Zucchinis are part of the Cucurbita family of vegetables and are usually green in color, varying from a light green to a dark green. They are normally long and shaped like a tube. The hybrid version is generally a yellow shade which helps to distinguish between these two varieties.
Growing Zucchinis is quite a popular choice for the vegetable grower because it is one of the easier vegetables to grow, especially if you are new to gardening.
There are a couple of ways in which you can start growing this tasty veggie. If you are more experienced at growing vegetables, then you might prefer to plant Zucchini seeds. To ensure that the seeds are from organically grown plants, it may be a good idea to purchase seeds from a reputable organic seed supplier who should be able to provide certification as to their organic status. It is best to steer clear of plant nurseries which do not
It is best to steer clear of plant nurseries which do not specialize in growing plants organically as the seeds may be contaminated with traces of toxic chemicals. Buying seed packets off the shelf from your local supermarket may not be a wise decision either.
Alternatively, if you are a novice vegetable gardener, I highly recommend you plant starts or seedlings that are well established. Buying a potted plant is much easier, takes less time and is more likely to survive than planted seeds. Once again purchase these from an organic vegetable plant supplier for best results.
If you live in an area prone to frost, make sure you start your seeds indoors and then plant out in your organic vegetable garden once the chance of frost has passed. This will give the seeds a head start and are more likely to survive once planted outside. It is recommended that you sow the seeds in groups of two or three, an inch or so deep in your garden bed and
It is recommended that you sow the seeds in groups of two or three, an inch or so deep in your garden bed and place them 3 feet/1 meter apart. By doing this you will avoid overcrowding and provide sufficient room for the seeds to develop and spread out.
For starts plants/seedlings you also need to make sure the frost season has passed before planting in your veggie patch. It is recommended that you plant each starts/seedling a similar distance apart as for seeds. Be careful that the hole you dig to plant your start/seedling is only slightly larger than its root ball.
Otherwise, you will find that you will be covering up some of the stem, which is not good. Once you have planted your zucchini starts/seedlings give them a thorough water. It is a good idea to mulch around each start/seedling to help keep the temperature of the soil stable and also to assist in retaining water. This will also encourage a better crop more quickly than if the mulch wasn’t applied. Remember Zucchinis love sun and dislike cold soil.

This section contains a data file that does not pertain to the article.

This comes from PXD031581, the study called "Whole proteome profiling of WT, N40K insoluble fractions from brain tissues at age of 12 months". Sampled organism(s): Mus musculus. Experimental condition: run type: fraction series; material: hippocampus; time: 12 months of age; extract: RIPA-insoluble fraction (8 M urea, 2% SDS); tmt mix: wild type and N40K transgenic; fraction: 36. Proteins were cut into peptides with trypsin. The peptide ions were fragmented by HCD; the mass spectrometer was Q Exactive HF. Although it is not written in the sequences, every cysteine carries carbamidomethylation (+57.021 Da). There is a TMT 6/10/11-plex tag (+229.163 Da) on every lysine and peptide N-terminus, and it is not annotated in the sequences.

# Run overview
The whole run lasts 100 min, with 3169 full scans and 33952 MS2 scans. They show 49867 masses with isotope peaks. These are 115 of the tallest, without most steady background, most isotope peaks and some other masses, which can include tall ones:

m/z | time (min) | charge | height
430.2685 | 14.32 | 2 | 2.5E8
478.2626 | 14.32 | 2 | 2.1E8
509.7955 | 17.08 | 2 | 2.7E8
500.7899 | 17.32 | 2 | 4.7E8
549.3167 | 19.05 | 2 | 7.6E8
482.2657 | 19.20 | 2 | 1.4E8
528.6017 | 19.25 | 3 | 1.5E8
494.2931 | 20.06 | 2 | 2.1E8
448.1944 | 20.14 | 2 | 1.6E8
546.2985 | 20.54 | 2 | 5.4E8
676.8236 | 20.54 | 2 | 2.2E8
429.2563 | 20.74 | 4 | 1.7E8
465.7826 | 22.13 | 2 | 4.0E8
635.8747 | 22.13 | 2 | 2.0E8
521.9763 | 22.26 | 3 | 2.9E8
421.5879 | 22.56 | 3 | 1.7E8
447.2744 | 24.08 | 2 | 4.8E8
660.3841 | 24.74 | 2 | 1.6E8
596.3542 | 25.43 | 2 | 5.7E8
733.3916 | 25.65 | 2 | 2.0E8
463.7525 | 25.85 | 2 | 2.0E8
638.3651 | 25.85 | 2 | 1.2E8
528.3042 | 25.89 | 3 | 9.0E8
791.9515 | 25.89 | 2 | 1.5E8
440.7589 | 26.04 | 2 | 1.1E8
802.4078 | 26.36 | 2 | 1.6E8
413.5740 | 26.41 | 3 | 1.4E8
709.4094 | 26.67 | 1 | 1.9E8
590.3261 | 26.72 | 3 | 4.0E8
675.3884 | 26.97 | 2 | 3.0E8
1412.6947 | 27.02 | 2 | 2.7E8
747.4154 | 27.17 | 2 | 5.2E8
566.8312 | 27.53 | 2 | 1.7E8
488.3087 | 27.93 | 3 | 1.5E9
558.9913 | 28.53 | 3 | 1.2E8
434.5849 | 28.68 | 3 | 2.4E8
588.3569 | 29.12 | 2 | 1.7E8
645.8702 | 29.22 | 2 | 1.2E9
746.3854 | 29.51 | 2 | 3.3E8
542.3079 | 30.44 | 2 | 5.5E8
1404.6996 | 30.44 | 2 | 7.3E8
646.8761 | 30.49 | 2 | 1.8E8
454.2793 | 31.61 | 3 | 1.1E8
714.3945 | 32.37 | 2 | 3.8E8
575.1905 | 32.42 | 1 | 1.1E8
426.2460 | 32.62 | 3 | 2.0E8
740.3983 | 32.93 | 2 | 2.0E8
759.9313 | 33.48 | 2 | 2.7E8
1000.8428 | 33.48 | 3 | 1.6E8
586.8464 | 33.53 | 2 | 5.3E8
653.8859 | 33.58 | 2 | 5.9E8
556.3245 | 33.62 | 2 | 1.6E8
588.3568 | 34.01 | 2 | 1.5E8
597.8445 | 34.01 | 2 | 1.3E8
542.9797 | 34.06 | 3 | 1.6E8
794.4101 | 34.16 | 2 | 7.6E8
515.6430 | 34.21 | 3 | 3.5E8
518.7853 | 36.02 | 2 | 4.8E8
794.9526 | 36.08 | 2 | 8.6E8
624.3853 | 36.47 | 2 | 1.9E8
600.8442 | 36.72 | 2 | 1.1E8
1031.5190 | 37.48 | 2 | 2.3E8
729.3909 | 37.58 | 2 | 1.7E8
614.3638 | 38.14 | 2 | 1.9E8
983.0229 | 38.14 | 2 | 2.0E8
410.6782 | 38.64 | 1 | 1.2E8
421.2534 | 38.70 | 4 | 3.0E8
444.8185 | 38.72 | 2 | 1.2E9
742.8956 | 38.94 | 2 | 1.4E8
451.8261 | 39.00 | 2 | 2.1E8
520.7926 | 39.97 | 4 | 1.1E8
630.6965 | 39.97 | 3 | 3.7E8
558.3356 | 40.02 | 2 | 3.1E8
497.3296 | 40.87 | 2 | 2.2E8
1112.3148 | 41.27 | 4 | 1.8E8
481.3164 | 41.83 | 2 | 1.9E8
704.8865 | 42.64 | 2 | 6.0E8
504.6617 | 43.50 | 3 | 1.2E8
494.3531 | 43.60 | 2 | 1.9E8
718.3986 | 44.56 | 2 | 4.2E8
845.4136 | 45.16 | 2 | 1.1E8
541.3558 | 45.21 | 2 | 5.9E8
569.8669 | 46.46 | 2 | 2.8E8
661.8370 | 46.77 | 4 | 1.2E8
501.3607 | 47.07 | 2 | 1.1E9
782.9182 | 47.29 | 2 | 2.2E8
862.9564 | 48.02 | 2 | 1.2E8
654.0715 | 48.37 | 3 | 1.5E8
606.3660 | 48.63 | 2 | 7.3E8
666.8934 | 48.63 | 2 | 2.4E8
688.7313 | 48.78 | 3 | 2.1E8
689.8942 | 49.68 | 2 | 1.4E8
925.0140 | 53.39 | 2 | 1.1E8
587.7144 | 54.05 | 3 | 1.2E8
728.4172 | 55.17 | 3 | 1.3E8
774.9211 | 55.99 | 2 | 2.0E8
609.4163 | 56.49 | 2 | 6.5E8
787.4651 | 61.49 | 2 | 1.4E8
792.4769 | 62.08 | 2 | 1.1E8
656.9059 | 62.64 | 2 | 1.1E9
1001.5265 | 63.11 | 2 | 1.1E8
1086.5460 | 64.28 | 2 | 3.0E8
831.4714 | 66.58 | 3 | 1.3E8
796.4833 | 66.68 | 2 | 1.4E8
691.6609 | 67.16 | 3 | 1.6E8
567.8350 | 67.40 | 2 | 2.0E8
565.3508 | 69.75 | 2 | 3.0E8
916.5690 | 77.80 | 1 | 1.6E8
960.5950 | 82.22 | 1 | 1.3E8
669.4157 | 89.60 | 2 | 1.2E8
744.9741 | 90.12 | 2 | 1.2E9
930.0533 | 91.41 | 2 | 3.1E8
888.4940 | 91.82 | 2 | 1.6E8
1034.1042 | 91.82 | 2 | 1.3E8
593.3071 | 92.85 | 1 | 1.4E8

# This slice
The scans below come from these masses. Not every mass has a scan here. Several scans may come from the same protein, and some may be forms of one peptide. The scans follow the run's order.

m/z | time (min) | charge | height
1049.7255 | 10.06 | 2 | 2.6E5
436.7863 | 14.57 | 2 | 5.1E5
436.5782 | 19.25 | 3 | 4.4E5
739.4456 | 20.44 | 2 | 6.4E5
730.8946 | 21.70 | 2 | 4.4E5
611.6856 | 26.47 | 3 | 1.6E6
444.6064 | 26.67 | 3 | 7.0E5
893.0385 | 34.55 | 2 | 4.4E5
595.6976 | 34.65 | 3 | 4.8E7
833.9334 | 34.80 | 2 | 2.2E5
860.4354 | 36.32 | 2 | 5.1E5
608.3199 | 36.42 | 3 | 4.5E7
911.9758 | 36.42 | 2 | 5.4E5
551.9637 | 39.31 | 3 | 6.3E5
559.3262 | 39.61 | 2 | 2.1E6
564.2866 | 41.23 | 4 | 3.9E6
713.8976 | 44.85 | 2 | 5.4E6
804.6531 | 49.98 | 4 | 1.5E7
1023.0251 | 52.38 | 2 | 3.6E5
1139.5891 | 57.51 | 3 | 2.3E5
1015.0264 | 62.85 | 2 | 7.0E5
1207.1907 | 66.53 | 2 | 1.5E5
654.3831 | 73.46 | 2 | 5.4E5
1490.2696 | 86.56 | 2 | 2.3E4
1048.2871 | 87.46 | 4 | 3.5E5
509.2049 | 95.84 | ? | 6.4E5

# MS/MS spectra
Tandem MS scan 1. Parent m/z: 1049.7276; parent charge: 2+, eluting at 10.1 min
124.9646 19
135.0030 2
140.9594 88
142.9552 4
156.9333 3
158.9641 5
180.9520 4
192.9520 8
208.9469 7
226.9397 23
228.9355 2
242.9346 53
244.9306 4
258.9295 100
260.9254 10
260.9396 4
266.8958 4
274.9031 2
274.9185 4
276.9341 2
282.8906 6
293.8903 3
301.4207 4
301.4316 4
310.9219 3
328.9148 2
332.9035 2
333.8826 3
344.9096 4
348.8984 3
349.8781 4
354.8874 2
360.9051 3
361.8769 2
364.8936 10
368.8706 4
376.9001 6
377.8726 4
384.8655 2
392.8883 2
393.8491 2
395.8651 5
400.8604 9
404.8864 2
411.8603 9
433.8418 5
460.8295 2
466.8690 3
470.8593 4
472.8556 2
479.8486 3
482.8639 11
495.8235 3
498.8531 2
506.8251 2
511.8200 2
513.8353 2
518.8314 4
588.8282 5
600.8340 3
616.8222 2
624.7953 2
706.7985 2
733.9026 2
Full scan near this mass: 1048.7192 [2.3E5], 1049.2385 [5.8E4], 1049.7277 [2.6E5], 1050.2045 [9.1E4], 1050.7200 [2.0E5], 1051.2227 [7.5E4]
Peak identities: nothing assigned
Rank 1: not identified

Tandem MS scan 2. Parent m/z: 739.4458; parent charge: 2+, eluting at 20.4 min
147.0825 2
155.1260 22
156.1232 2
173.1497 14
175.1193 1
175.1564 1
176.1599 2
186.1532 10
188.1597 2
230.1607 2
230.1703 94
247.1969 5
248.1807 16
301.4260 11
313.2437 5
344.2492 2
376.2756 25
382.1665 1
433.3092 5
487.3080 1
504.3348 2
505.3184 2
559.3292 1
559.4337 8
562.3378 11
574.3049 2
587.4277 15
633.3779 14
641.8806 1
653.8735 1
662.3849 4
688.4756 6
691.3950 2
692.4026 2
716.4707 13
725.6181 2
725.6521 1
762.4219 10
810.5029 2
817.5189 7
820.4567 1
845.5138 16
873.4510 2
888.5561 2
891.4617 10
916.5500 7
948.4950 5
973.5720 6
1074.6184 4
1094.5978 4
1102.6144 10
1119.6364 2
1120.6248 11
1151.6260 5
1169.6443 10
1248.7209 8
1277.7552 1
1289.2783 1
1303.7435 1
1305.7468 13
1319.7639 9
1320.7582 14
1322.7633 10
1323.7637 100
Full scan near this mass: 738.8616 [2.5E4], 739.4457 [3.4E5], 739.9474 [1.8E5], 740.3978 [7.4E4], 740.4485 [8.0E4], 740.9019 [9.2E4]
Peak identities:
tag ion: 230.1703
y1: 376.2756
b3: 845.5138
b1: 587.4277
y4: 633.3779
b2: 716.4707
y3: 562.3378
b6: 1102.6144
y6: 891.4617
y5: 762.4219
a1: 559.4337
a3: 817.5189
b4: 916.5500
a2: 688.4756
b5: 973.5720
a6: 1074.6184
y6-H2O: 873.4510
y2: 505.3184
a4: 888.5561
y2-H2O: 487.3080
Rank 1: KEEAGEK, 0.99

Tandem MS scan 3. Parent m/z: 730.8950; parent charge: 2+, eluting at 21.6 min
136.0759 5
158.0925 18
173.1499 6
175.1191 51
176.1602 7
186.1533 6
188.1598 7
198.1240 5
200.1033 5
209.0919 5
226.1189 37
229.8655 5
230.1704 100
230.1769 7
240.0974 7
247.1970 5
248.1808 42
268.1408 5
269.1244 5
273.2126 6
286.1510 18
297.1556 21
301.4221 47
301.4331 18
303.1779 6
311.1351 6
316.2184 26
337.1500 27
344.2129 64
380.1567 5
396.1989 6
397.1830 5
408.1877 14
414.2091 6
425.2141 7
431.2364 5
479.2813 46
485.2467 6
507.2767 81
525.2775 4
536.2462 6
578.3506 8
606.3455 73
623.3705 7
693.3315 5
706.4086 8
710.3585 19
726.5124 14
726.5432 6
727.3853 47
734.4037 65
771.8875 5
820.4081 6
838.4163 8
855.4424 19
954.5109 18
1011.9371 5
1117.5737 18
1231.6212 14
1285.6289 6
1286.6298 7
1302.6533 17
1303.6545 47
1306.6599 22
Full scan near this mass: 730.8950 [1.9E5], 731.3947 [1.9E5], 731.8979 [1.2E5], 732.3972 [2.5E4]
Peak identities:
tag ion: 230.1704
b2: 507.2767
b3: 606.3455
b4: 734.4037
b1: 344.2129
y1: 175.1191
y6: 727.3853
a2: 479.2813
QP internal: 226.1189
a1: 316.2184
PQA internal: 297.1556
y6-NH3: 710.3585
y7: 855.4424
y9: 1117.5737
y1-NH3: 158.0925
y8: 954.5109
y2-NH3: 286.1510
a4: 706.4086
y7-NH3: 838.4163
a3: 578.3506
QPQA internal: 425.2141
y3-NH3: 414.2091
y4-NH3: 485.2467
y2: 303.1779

This will also encourage a better crop more quickly than if the mulch wasn’t applied. Remember Zucchinis love sun and dislike cold soil.
It is vital that you don’t forget to water your zucchini plants on a weekly basis if you don’t have sufficient rainfall. When watering
When watering, make sure you water below the leaves to avoid powdery mildew developing which will occur if you water over the leaves. Be careful to ensure your garden bed has soil that drains well as zucchinis thrive in moist soil but not soil that is too soggy. If this is an issue you may find it helpful to mix in some sand to boost better water drainage.
Zucchinis love being exposed to full sunlight rather than being planted in a shady area in your organic vegetable garden. Remember they require no less than 6 hours of sunlight every day with preferably up to 10 hours.
Depending on where you live, plant your zucchini plants in an area with southern exposure (Northern Hemisphere) or northern exposure (Southern Hemisphere) to maximize sunlight.
If you are keen to have the best growing conditions for your zucchinis, it is essential that the quality of your soil is not compromised. In order to avoid this, it is a good idea to take the time to prepare your soil prior to planting. A mixture of organic matter and gardening mulch will provide the necessary nutrients required to ensure your zucchini plants thrive. It is also recommended that you test the pH of your soil. To
A mixture of organic matter and gardening mulch will provide the necessary nutrients required to ensure your zucchini plants thrive. It is also recommended that you test the pH of your soil.
To optimize the growing conditions for your zucchinis a pH between 6 and 7.5 is ideal. If you find your soil falls short of this criteria, then you can adjust the soil by mixing in peat moss or pine needles to make the soil more acidic. This will help to lower the pH so that it falls within acceptable boundaries. If you find the pH is too low, then you will need to mix lime into the soil to increase the pH to the optimum level.
Once you have planted your zucchini plants in compost rich, well-drained soil, you will need to check on them regularly. Make sure you don’t allow weeds to take over and encroach on your plants. Remove these as soon as you notice them growing in your organic vegetable garden. If the weeds become a nuisance, add a further layer of mulch to reduce their growth.
The other vital maintenance you need to be vigilant about is that of containing the spread of disease. If you find some of your plants or part thereof are infected you have to be ruthless in order not to lose all your potential harvest. Cut off any diseased fruit or branches to prevent disease spreading. Use an organic fertilizer approximately once a month to encourage growth.
If you keep to this simple strategy you should not encounter too many problems with growing your own organic zucchinis and will enjoy a delicious bumper crop come harvest time.